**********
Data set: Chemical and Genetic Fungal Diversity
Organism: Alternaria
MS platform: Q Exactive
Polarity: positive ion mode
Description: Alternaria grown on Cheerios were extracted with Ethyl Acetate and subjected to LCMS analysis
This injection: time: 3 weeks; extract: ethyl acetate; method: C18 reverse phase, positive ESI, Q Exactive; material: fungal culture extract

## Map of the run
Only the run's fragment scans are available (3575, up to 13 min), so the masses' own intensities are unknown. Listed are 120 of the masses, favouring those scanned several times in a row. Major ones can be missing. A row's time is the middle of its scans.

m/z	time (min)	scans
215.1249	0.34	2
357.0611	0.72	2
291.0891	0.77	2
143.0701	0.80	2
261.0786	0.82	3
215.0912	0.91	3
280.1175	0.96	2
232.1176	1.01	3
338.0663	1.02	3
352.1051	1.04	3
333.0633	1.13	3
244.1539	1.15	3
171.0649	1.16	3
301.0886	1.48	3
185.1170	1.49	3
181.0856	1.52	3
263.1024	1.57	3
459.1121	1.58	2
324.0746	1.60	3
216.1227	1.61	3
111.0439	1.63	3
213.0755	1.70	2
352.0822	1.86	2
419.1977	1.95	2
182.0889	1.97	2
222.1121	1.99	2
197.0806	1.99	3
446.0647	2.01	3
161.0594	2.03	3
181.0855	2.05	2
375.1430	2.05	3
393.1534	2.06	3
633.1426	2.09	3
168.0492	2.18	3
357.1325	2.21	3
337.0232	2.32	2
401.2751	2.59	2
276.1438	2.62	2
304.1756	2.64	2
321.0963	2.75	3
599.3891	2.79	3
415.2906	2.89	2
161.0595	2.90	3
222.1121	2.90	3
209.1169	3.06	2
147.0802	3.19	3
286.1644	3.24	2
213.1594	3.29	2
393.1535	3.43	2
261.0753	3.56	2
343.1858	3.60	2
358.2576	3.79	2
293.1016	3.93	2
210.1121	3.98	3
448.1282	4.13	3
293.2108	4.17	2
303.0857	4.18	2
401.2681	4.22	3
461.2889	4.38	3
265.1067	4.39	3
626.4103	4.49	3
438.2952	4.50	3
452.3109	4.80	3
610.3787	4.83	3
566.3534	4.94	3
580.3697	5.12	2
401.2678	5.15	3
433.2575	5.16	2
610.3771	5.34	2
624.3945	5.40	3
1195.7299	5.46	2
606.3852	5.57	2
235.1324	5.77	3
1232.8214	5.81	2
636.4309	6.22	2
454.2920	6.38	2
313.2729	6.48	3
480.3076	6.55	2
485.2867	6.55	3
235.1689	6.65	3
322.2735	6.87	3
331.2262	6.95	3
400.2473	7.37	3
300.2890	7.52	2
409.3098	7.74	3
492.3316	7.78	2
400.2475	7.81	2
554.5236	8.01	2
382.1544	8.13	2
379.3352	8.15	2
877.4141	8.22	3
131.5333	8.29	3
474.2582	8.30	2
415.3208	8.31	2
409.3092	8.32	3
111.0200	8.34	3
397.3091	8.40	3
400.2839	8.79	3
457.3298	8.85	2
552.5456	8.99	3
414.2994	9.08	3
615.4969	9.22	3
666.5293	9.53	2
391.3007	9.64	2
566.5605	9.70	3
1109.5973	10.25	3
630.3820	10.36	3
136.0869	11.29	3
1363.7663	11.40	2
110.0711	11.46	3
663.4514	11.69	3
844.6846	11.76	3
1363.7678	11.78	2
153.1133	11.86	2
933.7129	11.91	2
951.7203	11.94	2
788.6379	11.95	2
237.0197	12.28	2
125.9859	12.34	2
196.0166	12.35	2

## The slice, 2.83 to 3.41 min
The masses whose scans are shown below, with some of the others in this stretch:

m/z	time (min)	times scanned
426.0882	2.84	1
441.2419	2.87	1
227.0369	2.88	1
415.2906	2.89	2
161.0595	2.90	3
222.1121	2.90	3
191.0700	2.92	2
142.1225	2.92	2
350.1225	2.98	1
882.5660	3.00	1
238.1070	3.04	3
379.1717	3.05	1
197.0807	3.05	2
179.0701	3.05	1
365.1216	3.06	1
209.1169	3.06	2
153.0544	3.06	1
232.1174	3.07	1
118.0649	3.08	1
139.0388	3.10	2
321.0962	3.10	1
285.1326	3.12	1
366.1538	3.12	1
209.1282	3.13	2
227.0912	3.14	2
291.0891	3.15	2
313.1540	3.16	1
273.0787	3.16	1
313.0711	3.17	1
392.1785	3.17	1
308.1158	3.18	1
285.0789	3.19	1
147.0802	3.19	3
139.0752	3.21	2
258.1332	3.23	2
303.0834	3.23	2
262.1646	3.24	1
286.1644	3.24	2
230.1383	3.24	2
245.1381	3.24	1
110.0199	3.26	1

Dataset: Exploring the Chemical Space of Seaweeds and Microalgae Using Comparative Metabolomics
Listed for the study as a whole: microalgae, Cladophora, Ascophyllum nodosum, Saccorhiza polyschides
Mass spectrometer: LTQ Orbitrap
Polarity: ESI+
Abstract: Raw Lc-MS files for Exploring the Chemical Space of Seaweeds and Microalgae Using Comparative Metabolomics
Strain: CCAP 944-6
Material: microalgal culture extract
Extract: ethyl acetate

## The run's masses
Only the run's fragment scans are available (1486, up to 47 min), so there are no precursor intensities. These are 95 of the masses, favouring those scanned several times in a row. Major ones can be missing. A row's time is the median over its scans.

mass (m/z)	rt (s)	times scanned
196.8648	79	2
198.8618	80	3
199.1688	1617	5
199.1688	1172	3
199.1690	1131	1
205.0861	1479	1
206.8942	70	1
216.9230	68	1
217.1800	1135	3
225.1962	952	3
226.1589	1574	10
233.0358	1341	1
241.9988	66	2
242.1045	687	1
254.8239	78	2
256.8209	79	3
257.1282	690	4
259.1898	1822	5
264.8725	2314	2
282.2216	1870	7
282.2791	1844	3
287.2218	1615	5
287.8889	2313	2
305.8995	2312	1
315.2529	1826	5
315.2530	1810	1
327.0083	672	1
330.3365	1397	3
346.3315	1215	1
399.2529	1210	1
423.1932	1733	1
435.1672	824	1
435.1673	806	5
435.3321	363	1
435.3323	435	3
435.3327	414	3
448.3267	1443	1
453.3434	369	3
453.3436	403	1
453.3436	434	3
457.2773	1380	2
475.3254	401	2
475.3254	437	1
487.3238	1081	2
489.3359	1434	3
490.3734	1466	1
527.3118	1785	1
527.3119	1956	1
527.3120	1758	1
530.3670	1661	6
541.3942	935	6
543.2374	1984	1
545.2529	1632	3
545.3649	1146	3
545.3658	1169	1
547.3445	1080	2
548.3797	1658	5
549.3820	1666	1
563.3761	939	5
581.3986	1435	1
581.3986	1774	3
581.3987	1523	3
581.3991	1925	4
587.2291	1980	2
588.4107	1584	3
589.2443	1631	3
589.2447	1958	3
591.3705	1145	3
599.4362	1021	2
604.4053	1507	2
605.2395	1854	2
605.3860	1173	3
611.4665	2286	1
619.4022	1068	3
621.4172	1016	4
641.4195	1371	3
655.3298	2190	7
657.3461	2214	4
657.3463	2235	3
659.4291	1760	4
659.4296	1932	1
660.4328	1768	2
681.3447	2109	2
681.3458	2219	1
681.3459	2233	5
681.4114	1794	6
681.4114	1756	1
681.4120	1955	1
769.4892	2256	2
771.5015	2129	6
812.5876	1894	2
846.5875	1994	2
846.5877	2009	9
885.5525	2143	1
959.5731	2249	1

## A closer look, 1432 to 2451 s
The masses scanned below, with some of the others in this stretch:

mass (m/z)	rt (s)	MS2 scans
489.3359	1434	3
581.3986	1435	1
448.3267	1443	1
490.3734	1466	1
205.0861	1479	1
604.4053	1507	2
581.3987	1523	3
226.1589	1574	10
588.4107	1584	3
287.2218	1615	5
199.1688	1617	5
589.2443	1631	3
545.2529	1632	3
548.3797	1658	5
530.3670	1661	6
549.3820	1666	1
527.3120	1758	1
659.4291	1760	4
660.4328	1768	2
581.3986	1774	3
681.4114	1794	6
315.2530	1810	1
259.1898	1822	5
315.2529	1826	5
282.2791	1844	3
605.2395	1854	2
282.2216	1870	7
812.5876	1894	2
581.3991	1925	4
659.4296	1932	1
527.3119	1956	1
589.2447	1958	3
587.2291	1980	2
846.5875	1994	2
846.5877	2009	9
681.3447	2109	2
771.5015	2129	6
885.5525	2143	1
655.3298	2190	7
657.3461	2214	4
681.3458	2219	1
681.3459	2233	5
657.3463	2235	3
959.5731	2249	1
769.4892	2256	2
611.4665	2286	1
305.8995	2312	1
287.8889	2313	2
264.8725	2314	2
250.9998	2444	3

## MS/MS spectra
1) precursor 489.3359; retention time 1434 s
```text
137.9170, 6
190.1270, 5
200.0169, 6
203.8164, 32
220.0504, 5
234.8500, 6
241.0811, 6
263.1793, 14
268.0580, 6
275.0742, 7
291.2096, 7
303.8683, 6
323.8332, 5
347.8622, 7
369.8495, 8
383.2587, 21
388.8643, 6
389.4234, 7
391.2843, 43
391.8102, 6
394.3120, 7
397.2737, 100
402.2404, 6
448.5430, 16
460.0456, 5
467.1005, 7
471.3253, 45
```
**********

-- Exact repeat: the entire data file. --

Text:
Data set: Chemical and Genetic Fungal Diversity
Organism: Alternaria
MS platform: Q Exactive
Polarity: positive ion mode
Description: Alternaria grown on Cheerios were extracted with Ethyl Acetate and subjected to LCMS analysis
This injection: time: 3 weeks; extract: ethyl acetate; method: C18 reverse phase, positive ESI, Q Exactive; material: fungal culture extract

## Map of the run
Only the run's fragment scans are available (3575, up to 13 min), so the masses' own intensities are unknown. Listed are 120 of the masses, favouring those scanned several times in a row. Major ones can be missing. A row's time is the middle of its scans.

m/z	time (min)	scans
215.1249	0.34	2
357.0611	0.72	2
291.0891	0.77	2
143.0701	0.80	2
261.0786	0.82	3
215.0912	0.91	3
280.1175	0.96	2
232.1176	1.01	3
338.0663	1.02	3
352.1051	1.04	3
333.0633	1.13	3
244.1539	1.15	3
171.0649	1.16	3
301.0886	1.48	3
185.1170	1.49	3
181.0856	1.52	3
263.1024	1.57	3
459.1121	1.58	2
324.0746	1.60	3
216.1227	1.61	3
111.0439	1.63	3
213.0755	1.70	2
352.0822	1.86	2
419.1977	1.95	2
182.0889	1.97	2
222.1121	1.99	2
197.0806	1.99	3
446.0647	2.01	3
161.0594	2.03	3
181.0855	2.05	2
375.1430	2.05	3
393.1534	2.06	3
633.1426	2.09	3
168.0492	2.18	3
357.1325	2.21	3
337.0232	2.32	2
401.2751	2.59	2
276.1438	2.62	2
304.1756	2.64	2
321.0963	2.75	3
599.3891	2.79	3
415.2906	2.89	2
161.0595	2.90	3
222.1121	2.90	3
209.1169	3.06	2
147.0802	3.19	3
286.1644	3.24	2
213.1594	3.29	2
393.1535	3.43	2
261.0753	3.56	2
343.1858	3.60	2
358.2576	3.79	2
293.1016	3.93	2
210.1121	3.98	3
448.1282	4.13	3
293.2108	4.17	2
303.0857	4.18	2
401.2681	4.22	3
461.2889	4.38	3
265.1067	4.39	3
626.4103	4.49	3
438.2952	4.50	3
452.3109	4.80	3
610.3787	4.83	3
566.3534	4.94	3
580.3697	5.12	2
401.2678	5.15	3
433.2575	5.16	2
610.3771	5.34	2
624.3945	5.40	3
1195.7299	5.46	2
606.3852	5.57	2
235.1324	5.77	3
1232.8214	5.81	2
636.4309	6.22	2
454.2920	6.38	2
313.2729	6.48	3
480.3076	6.55	2
485.2867	6.55	3
235.1689	6.65	3
322.2735	6.87	3
331.2262	6.95	3
400.2473	7.37	3
300.2890	7.52	2
409.3098	7.74	3
492.3316	7.78	2
400.2475	7.81	2
554.5236	8.01	2
382.1544	8.13	2
379.3352	8.15	2
877.4141	8.22	3
131.5333	8.29	3
474.2582	8.30	2
415.3208	8.31	2
409.3092	8.32	3
111.0200	8.34	3
397.3091	8.40	3
400.2839	8.79	3
457.3298	8.85	2
552.5456	8.99	3
414.2994	9.08	3
615.4969	9.22	3
666.5293	9.53	2
391.3007	9.64	2
566.5605	9.70	3
1109.5973	10.25	3
630.3820	10.36	3
136.0869	11.29	3
1363.7663	11.40	2
110.0711	11.46	3
663.4514	11.69	3
844.6846	11.76	3
1363.7678	11.78	2
153.1133	11.86	2
933.7129	11.91	2
951.7203	11.94	2
788.6379	11.95	2
237.0197	12.28	2
125.9859	12.34	2
196.0166	12.35	2

## The slice, 2.83 to 3.41 min
The masses whose scans are shown below, with some of the others in this stretch:

m/z	time (min)	times scanned
426.0882	2.84	1
441.2419	2.87	1
227.0369	2.88	1
415.2906	2.89	2
161.0595	2.90	3
222.1121	2.90	3
191.0700	2.92	2
142.1225	2.92	2
350.1225	2.98	1
882.5660	3.00	1
238.1070	3.04	3
379.1717	3.05	1
197.0807	3.05	2
179.0701	3.05	1
365.1216	3.06	1
209.1169	3.06	2
153.0544	3.06	1
232.1174	3.07	1
118.0649	3.08	1
139.0388	3.10	2
321.0962	3.10	1
285.1326	3.12	1
366.1538	3.12	1
209.1282	3.13	2
227.0912	3.14	2
291.0891	3.15	2
313.1540	3.16	1
273.0787	3.16	1
313.0711	3.17	1
392.1785	3.17	1
308.1158	3.18	1
285.0789	3.19	1
147.0802	3.19	3
139.0752	3.21	2
258.1332	3.23	2
303.0834	3.23	2
262.1646	3.24	1
286.1644	3.24	2
230.1383	3.24	2
245.1381	3.24	1
110.0199	3.26	1

Dataset: Exploring the Chemical Space of Seaweeds and Microalgae Using Comparative Metabolomics
Listed for the study as a whole: microalgae, Cladophora, Ascophyllum nodosum, Saccorhiza polyschides
Mass spectrometer: LTQ Orbitrap
Polarity: ESI+
Abstract: Raw Lc-MS files for Exploring the Chemical Space of Seaweeds and Microalgae Using Comparative Metabolomics
Strain: CCAP 944-6
Material: microalgal culture extract
Extract: ethyl acetate

## The run's masses
Only the run's fragment scans are available (1486, up to 47 min), so there are no precursor intensities. These are 95 of the masses, favouring those scanned several times in a row. Major ones can be missing. A row's time is the median over its scans.

mass (m/z)	rt (s)	times scanned
196.8648	79	2
198.8618	80	3
199.1688	1617	5
199.1688	1172	3
199.1690	1131	1
205.0861	1479	1
206.8942	70	1
216.9230	68	1
217.1800	1135	3
225.1962	952	3
226.1589	1574	10
233.0358	1341	1
241.9988	66	2
242.1045	687	1
254.8239	78	2
256.8209	79	3
257.1282	690	4
259.1898	1822	5
264.8725	2314	2
282.2216	1870	7
282.2791	1844	3
287.2218	1615	5
287.8889	2313	2
305.8995	2312	1
315.2529	1826	5
315.2530	1810	1
327.0083	672	1
330.3365	1397	3
346.3315	1215	1
399.2529	1210	1
423.1932	1733	1
435.1672	824	1
435.1673	806	5
435.3321	363	1
435.3323	435	3
435.3327	414	3
448.3267	1443	1
453.3434	369	3
453.3436	403	1
453.3436	434	3
457.2773	1380	2
475.3254	401	2
475.3254	437	1
487.3238	1081	2
489.3359	1434	3
490.3734	1466	1
527.3118	1785	1
527.3119	1956	1
527.3120	1758	1
530.3670	1661	6
541.3942	935	6
543.2374	1984	1
545.2529	1632	3
545.3649	1146	3
545.3658	1169	1
547.3445	1080	2
548.3797	1658	5
549.3820	1666	1
563.3761	939	5
581.3986	1435	1
581.3986	1774	3
581.3987	1523	3
581.3991	1925	4
587.2291	1980	2
588.4107	1584	3
589.2443	1631	3
589.2447	1958	3
591.3705	1145	3
599.4362	1021	2
604.4053	1507	2
605.2395	1854	2
605.3860	1173	3
611.4665	2286	1
619.4022	1068	3
621.4172	1016	4
641.4195	1371	3
655.3298	2190	7
657.3461	2214	4
657.3463	2235	3
659.4291	1760	4
659.4296	1932	1
660.4328	1768	2
681.3447	2109	2
681.3458	2219	1
681.3459	2233	5
681.4114	1794	6
681.4114	1756	1
681.4120	1955	1
769.4892	2256	2
771.5015	2129	6
812.5876	1894	2
846.5875	1994	2
846.5877	2009	9
885.5525	2143	1
959.5731	2249	1

## A closer look, 1432 to 2451 s
The masses scanned below, with some of the others in this stretch:

mass (m/z)	rt (s)	MS2 scans
489.3359	1434	3
581.3986	1435	1
448.3267	1443	1
490.3734	1466	1
205.0861	1479	1
604.4053	1507	2
581.3987	1523	3
226.1589	1574	10
588.4107	1584	3
287.2218	1615	5
199.1688	1617	5
589.2443	1631	3
545.2529	1632	3
548.3797	1658	5
530.3670	1661	6
549.3820	1666	1
527.3120	1758	1
659.4291	1760	4
660.4328	1768	2
581.3986	1774	3
681.4114	1794	6
315.2530	1810	1
259.1898	1822	5
315.2529	1826	5
282.2791	1844	3
605.2395	1854	2
282.2216	1870	7
812.5876	1894	2
581.3991	1925	4
659.4296	1932	1
527.3119	1956	1
589.2447	1958	3
587.2291	1980	2
846.5875	1994	2
846.5877	2009	9
681.3447	2109	2
771.5015	2129	6
885.5525	2143	1
655.3298	2190	7
657.3461	2214	4
681.3458	2219	1
681.3459	2233	5
657.3463	2235	3
959.5731	2249	1
769.4892	2256	2
611.4665	2286	1
305.8995	2312	1
287.8889	2313	2
264.8725	2314	2
250.9998	2444	3

## MS/MS spectra
1) precursor 489.3359; retention time 1434 s
```text
137.9170, 6
190.1270, 5
200.0169, 6
203.8164, 32
220.0504, 5
234.8500, 6
241.0811, 6
263.1793, 14
268.0580, 6
275.0742, 7
291.2096, 7
303.8683, 6
323.8332, 5
347.8622, 7
369.8495, 8
383.2587, 21
388.8643, 6
389.4234, 7
391.2843, 43
391.8102, 6
394.3120, 7
397.2737, 100
402.2404, 6
448.5430, 16
460.0456, 5
467.1005, 7
471.3253, 45
```